Palestine: Hope amidst repression

By Abukar Arman

The growing insecurity in Jerusalem (Al-Quds) and other parts of Israel proper and the occupied territories are simply the symptoms of a more complex political issue that has been neglected and exploited.

The real historical context of the Israel-Palestine conflict is routinely muffled; only that all too familiar distorted narrative gets a pass, especially in the US commercial media. Though throughout history, countering the dominant narrative has never proven easy.

Make no mistake – with this latest violent uprising and draconian policies imposed to crush it – at stake is not only peace in Israel and Palestine or Middle East, but peace around the world.

Lost Opportunity

As soon as Barak Obama was elected  president of the United States, a bipartisan group of ten former senior government officials that included the likes of Chuck Hagel, Zbigniew Brzezinski, and chaired by Brent Scowcroft, approached him with a document entitled The Last Chance for a Two-State Israel-Palestine Agreement. Their main concern was “Unless the president tackles this problem early it is unlikely to be done at all.  Political capital will erode; domestic obstacles will grow; other issues will dominate; and the warring parties will play for time and run the clock.” The old ‘peace process’ model has resulted nothing more than a 22 years of spiraling hopelessness- apartheid repression, brutal violence, and systematic oppression.  Among other things, the group recommended the city of “Jerusalem as home to both capitals.”  That, needless to say fell onto deaf ears.

Today, the Palestinians demand the cancellation of the Oslo Accords that proved nothing more than “an endless process which has delivered neither an end to hostilities nor a coherent framework for peace.” The latter was impossible to achieve since Israel has been and continues to swallow the 1967 occupied territory where the Palestinian state was to be founded one settlement expansion at a time.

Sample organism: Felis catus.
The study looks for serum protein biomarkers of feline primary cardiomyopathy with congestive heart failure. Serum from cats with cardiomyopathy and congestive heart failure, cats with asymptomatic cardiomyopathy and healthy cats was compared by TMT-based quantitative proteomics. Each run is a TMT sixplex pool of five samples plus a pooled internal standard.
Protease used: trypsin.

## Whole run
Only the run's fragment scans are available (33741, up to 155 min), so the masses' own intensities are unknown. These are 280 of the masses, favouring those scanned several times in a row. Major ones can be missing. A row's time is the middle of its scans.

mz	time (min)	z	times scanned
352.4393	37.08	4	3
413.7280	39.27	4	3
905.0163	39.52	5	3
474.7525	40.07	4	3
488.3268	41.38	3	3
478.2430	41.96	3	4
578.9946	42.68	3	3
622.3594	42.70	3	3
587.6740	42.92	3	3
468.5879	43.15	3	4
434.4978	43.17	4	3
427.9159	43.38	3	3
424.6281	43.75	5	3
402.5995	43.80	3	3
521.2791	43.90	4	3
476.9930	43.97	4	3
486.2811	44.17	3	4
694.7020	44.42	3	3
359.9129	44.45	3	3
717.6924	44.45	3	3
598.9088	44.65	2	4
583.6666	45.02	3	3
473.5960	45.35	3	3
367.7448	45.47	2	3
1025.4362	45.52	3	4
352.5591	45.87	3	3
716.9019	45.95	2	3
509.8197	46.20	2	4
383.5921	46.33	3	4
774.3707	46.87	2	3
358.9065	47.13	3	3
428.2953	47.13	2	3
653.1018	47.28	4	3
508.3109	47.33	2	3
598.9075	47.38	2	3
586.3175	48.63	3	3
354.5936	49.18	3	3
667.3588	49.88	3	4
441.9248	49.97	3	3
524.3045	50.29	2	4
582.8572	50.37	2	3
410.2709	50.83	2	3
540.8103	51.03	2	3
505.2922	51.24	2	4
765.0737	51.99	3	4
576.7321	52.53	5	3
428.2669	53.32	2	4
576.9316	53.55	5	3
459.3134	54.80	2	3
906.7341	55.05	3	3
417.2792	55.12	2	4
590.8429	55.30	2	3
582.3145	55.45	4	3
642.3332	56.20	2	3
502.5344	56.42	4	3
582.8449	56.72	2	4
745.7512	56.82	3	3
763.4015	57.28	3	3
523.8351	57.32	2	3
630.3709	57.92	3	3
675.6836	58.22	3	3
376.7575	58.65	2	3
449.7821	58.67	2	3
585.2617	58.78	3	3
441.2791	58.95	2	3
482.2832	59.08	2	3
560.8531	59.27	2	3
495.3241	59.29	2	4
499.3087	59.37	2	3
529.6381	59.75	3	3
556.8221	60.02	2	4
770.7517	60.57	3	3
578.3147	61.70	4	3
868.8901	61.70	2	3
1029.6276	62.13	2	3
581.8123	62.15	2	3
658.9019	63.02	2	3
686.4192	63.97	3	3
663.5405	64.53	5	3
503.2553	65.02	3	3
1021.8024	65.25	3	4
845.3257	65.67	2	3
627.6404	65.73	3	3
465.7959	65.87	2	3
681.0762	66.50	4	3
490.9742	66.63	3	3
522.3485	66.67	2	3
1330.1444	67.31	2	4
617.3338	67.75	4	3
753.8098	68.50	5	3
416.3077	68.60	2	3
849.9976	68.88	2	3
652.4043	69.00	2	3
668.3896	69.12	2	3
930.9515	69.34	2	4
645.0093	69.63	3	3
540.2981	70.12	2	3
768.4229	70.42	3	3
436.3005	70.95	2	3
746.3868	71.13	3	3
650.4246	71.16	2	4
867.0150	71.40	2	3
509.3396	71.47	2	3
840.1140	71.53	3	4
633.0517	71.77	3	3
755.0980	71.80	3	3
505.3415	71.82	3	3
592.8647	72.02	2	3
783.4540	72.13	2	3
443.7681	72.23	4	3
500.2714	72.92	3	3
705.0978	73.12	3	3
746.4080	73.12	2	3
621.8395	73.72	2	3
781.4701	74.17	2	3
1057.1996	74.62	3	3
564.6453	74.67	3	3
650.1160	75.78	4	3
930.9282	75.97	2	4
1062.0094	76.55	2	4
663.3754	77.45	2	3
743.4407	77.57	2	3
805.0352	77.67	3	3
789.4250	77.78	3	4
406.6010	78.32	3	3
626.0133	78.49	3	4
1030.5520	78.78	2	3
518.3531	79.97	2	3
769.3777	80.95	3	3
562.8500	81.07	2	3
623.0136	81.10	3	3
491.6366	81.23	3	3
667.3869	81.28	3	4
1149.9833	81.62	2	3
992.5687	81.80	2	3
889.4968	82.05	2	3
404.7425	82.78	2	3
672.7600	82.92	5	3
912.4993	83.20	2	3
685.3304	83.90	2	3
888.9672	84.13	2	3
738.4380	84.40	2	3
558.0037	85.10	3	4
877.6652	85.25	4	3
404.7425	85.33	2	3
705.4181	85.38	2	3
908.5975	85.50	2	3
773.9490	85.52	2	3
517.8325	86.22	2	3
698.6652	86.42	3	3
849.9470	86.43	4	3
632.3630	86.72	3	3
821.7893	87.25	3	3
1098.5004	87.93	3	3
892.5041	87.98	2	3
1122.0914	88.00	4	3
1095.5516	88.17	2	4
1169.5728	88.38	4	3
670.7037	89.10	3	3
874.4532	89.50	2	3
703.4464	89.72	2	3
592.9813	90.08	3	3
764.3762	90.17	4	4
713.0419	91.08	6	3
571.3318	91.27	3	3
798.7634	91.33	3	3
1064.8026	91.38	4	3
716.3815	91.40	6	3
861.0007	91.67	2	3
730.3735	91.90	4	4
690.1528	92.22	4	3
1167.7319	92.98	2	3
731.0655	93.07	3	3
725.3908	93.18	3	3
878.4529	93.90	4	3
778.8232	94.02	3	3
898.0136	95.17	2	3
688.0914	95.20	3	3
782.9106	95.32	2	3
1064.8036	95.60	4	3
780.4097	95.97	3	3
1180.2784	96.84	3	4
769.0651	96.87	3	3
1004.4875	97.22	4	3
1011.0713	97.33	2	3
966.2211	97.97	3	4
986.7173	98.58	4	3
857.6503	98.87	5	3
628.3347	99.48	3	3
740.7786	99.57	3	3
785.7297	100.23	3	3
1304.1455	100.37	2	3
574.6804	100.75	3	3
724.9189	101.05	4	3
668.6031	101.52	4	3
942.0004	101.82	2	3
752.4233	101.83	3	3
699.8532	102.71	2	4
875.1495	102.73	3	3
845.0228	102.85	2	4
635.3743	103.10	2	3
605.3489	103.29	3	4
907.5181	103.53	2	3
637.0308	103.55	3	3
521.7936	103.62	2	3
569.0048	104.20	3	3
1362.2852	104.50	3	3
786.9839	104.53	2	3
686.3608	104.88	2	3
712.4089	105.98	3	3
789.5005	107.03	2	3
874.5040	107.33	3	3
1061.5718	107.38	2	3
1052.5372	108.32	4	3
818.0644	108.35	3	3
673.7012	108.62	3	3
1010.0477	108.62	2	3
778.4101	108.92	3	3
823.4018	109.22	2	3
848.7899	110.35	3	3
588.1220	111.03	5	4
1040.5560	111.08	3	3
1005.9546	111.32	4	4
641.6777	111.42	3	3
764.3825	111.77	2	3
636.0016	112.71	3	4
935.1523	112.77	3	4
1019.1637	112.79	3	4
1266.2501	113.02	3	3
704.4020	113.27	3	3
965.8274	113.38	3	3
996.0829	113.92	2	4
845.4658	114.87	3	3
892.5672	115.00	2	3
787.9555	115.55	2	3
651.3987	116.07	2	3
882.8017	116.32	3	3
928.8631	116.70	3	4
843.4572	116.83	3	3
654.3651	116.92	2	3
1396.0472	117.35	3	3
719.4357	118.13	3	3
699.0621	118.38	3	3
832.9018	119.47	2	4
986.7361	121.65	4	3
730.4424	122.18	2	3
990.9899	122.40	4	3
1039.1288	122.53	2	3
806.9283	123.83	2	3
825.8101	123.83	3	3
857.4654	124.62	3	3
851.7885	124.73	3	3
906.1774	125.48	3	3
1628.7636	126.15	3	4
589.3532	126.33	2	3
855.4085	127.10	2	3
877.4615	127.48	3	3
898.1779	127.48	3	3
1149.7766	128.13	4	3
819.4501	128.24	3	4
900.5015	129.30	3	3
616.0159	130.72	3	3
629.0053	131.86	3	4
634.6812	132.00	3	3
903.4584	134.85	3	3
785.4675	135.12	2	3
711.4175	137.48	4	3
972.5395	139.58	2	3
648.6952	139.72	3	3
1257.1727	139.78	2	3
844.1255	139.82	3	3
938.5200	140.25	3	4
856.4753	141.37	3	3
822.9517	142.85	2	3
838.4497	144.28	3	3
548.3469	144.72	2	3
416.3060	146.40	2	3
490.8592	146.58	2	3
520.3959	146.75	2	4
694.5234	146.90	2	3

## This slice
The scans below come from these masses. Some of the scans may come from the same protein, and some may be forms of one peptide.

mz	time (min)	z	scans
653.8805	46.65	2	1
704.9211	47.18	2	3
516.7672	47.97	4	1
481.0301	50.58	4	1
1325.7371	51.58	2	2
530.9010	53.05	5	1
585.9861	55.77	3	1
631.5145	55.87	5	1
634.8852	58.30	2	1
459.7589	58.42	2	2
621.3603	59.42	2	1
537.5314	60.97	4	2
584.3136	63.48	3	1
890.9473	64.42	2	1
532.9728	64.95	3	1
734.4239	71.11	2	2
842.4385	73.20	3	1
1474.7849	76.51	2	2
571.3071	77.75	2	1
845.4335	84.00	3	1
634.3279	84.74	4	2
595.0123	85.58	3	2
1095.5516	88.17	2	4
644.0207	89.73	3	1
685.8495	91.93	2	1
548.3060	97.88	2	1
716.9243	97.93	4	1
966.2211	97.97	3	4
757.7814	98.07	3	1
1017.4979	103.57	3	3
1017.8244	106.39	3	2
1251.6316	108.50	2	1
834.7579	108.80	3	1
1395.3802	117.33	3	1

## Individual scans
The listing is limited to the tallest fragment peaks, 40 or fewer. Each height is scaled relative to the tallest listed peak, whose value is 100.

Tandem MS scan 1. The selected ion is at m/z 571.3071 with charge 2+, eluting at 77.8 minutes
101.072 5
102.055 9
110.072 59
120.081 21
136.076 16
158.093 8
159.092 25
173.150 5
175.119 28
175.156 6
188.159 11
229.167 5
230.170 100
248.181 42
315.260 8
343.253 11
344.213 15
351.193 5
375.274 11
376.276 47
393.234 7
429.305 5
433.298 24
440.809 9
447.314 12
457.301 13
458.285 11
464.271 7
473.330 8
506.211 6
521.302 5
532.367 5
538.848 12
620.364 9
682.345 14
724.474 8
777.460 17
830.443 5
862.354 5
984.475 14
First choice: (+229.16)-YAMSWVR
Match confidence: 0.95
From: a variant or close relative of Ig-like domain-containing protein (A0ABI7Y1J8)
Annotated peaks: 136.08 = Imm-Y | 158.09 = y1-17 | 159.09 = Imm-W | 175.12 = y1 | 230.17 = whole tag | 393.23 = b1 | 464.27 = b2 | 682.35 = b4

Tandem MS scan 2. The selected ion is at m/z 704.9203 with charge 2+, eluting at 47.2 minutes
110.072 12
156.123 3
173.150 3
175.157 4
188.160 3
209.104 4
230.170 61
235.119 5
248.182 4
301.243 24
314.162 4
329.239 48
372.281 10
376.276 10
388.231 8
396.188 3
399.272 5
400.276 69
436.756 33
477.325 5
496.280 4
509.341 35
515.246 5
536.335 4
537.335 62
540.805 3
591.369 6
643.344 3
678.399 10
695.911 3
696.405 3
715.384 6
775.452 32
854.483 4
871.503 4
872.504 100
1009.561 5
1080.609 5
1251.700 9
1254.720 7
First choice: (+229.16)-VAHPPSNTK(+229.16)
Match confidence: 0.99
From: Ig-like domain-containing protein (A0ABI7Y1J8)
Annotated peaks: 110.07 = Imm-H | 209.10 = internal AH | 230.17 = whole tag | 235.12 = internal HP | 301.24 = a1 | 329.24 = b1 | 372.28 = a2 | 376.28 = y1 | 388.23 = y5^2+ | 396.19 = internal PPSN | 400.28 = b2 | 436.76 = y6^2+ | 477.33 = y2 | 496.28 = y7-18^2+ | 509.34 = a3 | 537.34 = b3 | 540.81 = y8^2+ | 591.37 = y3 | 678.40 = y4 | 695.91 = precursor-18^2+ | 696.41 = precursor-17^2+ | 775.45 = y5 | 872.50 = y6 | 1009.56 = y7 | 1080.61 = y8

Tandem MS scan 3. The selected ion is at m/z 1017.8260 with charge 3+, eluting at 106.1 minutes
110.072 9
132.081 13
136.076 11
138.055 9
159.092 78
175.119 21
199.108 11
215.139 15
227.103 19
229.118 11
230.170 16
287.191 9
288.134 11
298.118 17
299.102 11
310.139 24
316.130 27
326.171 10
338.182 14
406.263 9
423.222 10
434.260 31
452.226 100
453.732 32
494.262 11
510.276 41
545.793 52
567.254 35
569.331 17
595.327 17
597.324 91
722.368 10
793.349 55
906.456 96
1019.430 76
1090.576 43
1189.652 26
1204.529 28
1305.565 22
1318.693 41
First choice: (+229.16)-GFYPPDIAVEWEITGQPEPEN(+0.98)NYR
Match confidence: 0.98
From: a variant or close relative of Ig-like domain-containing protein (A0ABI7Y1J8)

Anatomy of a Violent Intifada 

Before readers delve into the argument made in this article, he or she must ask onself:

Would 67 years of systematic oppression that includes mass expulsion, arbitrary arrests, brutal military incursions, checkpoint of psychological subjugation, denial of basic human rights, and economic strangulation long enough to motivate anyone to defend him or herself by any means or snap and transgress beyond self-defense?

How long would it take the average person under similar circumstances to consider the violent option for self-preservation, and when he or she cannot find a suicide belt, a hand grenade, or an automatic weapon, take up on a slingshot or a kitchen knife to randomly stab those whom he or she considers the sustainers of his misery? Especially when settler extremists protected by the Israeli Special Forces periodically invade one’s holy site chanting this provocative chant “the mosque will burn and the temple rebuilt.”  After all, self-preservation or self-defense is a universally accepted right mandated by the Geneva Conventions.